De novo synthetic biliprotein design, assembly and excitation energy transfer

Joshua A. Mancini, Molly Sheehan, Goutham Kodali, Brian Y. Chow, Donald A. Bryant, P. Leslie Dutton, Christopher C. Moser

Research output: Contribution to journalArticlepeer-review

13 Scopus citations


Bilins are linear tetrapyrrole chromophores with a wide range of visible and near-visible light absorption and emission properties. These properties are tuned upon binding to natural proteins and exploited in photosynthetic light-harvesting and non-photosynthetic light-sensitive signalling. These pigmented proteins are now being manipulated to develop fluorescent experimental tools. To engineer the optical properties of bound bilins for specific applications more flexibly, we have used first principles of protein folding to design novel, stable and highly adaptable bilin-binding four-a-helix bundle protein frames, called maquettes, and explored the minimal requirements underlying covalent bilin ligation and conformational restriction responsible for the strong and variable absorption, fluorescence and excitation energy transfer of these proteins. Biliverdin, phycocyanobilin and phycoerythrobilin bind covalently to maquette Cys in vitro. A blue-shifted tripyrrole formed from maquette-bound phycocyanobilin displays a quantum yield of 26%. Although unrelated in fold and sequence to natural phycobiliproteins, bilin lyases nevertheless interact with maquettes during co-expression in Escherichia coli to improve the efficiency of bilin binding and influence bilin structure. Bilins bind in vitro and in vivo to Cys residues placed in loops, towards the amino end or in the middle of helices but bind poorly at the carboxyl end of helices. Bilin-binding efficiency and fluorescence yield are improved by Arg and Asp residues adjacent to the ligating Cys on the same helix and by His residues on adjacent helices.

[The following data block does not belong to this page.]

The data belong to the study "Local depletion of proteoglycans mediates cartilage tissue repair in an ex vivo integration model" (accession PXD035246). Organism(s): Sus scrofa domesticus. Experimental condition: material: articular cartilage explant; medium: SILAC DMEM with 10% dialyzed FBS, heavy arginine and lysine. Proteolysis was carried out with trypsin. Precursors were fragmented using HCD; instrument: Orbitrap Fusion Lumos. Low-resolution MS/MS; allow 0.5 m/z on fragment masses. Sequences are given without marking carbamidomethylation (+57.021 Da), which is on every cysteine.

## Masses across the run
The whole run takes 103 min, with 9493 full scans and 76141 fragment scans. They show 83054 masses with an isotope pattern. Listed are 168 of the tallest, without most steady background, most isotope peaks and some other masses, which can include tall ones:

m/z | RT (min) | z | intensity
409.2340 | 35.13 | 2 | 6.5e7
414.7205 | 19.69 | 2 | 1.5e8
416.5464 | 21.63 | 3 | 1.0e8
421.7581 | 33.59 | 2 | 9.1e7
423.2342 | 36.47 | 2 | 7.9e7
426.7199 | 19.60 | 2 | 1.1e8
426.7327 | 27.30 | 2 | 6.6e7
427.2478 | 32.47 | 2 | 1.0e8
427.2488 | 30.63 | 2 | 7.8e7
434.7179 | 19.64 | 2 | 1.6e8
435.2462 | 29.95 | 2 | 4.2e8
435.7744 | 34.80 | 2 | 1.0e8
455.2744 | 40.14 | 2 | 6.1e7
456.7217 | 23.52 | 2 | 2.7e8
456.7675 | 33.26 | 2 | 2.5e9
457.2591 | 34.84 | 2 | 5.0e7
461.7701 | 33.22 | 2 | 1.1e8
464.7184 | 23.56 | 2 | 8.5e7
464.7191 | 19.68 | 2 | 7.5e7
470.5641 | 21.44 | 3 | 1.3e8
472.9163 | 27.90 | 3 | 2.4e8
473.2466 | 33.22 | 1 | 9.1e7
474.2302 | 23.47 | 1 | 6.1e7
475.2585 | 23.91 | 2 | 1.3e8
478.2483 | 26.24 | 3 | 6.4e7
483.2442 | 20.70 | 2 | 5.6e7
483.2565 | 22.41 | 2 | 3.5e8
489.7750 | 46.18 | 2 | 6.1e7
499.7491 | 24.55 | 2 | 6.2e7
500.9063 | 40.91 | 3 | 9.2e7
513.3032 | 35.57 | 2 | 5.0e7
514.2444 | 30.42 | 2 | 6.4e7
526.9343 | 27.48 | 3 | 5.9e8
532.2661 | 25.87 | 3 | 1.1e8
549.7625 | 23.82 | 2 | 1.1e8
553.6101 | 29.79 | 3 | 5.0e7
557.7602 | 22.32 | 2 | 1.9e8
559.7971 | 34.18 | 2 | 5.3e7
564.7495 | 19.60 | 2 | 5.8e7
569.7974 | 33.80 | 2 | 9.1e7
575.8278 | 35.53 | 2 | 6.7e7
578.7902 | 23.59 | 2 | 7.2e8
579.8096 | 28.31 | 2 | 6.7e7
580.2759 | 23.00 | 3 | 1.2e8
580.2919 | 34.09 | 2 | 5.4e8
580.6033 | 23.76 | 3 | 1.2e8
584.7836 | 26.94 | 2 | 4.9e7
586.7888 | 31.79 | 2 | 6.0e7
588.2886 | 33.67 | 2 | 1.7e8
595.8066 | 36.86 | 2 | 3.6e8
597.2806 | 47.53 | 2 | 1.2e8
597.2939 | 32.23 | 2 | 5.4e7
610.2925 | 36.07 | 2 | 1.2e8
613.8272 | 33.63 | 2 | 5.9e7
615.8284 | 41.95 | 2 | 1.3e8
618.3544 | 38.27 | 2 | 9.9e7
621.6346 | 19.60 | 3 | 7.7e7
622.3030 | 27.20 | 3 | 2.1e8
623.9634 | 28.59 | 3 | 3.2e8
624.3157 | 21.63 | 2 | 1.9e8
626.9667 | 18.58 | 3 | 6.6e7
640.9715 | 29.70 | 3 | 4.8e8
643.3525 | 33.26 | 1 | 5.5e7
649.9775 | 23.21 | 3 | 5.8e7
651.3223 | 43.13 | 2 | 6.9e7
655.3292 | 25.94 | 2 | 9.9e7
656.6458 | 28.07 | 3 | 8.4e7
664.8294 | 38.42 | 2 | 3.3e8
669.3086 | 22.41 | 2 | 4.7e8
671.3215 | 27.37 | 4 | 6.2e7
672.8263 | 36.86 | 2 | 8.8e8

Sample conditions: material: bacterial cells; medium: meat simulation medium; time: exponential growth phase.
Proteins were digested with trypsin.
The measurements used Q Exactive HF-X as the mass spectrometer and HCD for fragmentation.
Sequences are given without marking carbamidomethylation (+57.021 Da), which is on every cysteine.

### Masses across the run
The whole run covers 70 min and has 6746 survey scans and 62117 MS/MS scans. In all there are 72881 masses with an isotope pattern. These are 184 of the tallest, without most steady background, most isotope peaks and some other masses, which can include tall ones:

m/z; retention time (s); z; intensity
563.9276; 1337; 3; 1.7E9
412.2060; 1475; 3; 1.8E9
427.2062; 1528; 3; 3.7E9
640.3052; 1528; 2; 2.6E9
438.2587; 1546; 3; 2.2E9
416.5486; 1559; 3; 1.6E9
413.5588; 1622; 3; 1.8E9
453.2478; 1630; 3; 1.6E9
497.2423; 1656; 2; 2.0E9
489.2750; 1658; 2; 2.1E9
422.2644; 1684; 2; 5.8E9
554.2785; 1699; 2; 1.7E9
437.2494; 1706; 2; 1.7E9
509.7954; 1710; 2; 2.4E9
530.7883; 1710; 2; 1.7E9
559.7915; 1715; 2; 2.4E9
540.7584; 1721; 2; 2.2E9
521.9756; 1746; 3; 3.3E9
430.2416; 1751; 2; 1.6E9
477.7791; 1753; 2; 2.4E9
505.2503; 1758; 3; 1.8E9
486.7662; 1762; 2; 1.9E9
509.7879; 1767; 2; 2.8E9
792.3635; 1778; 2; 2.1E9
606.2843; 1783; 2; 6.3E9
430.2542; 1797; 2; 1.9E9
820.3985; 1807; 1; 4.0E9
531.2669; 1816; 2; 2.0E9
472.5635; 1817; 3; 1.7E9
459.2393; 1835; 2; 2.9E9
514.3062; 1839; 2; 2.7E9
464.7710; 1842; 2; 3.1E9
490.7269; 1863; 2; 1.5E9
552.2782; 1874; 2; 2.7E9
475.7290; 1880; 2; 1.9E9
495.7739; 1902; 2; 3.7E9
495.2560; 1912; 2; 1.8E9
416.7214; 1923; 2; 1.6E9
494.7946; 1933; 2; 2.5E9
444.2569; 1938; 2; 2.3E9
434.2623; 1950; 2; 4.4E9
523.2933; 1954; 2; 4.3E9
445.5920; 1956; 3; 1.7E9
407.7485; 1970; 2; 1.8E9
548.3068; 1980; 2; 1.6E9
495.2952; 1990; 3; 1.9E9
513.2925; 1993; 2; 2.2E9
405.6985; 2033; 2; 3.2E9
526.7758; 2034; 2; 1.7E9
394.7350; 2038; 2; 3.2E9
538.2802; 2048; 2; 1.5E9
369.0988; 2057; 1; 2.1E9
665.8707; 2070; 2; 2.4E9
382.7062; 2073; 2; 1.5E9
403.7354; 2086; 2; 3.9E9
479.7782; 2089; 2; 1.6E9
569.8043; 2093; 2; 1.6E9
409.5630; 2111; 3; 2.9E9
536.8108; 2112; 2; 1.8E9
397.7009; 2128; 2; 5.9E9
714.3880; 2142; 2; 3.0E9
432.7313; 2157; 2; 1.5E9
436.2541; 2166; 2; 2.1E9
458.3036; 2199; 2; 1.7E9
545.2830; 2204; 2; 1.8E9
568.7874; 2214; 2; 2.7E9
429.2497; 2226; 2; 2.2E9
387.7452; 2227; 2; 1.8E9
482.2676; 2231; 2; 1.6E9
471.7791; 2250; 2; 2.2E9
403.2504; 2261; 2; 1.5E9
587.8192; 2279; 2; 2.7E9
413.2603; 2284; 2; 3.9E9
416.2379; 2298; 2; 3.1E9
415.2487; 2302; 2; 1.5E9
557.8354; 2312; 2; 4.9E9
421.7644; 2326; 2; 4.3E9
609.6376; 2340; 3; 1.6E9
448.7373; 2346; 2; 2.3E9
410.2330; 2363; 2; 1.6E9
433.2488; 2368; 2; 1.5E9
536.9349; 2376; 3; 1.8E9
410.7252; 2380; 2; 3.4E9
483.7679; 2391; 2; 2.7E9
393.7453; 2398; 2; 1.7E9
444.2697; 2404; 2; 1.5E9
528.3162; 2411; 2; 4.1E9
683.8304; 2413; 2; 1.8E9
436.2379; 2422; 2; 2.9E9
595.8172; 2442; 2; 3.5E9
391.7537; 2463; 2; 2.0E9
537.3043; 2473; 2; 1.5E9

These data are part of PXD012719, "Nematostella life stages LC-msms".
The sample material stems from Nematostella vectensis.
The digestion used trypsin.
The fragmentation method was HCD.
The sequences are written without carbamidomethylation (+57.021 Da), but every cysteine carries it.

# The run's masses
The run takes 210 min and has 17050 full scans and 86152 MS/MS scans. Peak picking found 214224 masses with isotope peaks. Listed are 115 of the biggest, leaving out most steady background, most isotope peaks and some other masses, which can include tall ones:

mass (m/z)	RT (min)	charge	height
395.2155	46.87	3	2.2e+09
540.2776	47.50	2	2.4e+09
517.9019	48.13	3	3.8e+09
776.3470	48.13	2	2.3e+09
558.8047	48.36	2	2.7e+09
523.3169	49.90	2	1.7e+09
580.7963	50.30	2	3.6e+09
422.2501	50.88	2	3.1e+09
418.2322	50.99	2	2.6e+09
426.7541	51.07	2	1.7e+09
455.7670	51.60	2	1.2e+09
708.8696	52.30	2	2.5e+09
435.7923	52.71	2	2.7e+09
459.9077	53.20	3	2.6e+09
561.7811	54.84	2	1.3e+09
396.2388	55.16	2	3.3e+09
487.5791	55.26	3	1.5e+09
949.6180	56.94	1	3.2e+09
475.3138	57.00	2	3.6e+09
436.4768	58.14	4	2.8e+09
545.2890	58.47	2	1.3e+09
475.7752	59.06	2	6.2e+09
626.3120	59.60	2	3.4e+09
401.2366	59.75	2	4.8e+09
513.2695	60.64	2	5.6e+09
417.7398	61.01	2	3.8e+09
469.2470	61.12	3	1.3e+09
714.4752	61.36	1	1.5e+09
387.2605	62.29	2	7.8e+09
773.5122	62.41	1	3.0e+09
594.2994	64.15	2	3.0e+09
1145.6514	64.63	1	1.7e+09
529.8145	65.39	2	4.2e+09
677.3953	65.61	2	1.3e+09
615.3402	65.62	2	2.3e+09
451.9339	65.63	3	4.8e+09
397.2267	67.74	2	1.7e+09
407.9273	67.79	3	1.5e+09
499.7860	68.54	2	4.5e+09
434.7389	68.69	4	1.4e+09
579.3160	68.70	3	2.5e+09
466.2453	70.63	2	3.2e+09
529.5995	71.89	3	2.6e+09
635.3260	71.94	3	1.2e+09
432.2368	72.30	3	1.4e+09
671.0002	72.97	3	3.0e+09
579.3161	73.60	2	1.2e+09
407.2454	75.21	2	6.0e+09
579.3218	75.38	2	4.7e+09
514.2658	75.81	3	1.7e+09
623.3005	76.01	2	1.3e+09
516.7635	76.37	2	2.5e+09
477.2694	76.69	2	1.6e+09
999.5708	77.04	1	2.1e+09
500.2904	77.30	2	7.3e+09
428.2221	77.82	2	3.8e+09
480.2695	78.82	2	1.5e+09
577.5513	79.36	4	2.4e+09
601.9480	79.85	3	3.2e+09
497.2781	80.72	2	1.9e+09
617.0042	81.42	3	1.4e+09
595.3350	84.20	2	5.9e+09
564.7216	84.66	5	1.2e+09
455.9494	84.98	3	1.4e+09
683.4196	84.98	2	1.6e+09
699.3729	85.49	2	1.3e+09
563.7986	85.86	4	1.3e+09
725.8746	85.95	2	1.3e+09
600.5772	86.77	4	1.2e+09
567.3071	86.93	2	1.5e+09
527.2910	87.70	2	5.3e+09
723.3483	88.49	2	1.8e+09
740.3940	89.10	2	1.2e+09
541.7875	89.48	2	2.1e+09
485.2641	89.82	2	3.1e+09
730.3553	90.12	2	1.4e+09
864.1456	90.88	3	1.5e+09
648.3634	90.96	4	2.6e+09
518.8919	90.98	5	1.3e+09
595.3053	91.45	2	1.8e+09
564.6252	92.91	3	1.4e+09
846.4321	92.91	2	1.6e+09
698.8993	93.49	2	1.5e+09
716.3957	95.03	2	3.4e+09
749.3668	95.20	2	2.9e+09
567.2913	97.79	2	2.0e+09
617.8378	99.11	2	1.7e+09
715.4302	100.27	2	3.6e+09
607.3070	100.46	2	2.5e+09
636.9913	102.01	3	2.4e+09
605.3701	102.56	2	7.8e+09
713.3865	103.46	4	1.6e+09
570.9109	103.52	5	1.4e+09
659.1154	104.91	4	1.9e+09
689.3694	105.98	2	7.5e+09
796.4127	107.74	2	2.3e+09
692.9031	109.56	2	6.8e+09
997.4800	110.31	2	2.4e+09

Original languageEnglish (US)
Article number20180021
JournalJournal of the Royal Society Interface
Issue number141
StatePublished - 2018

All Science Journal Classification (ASJC) codes

  • Biotechnology
  • Biophysics
  • Bioengineering
  • Biomaterials
  • Biochemistry
  • Biomedical Engineering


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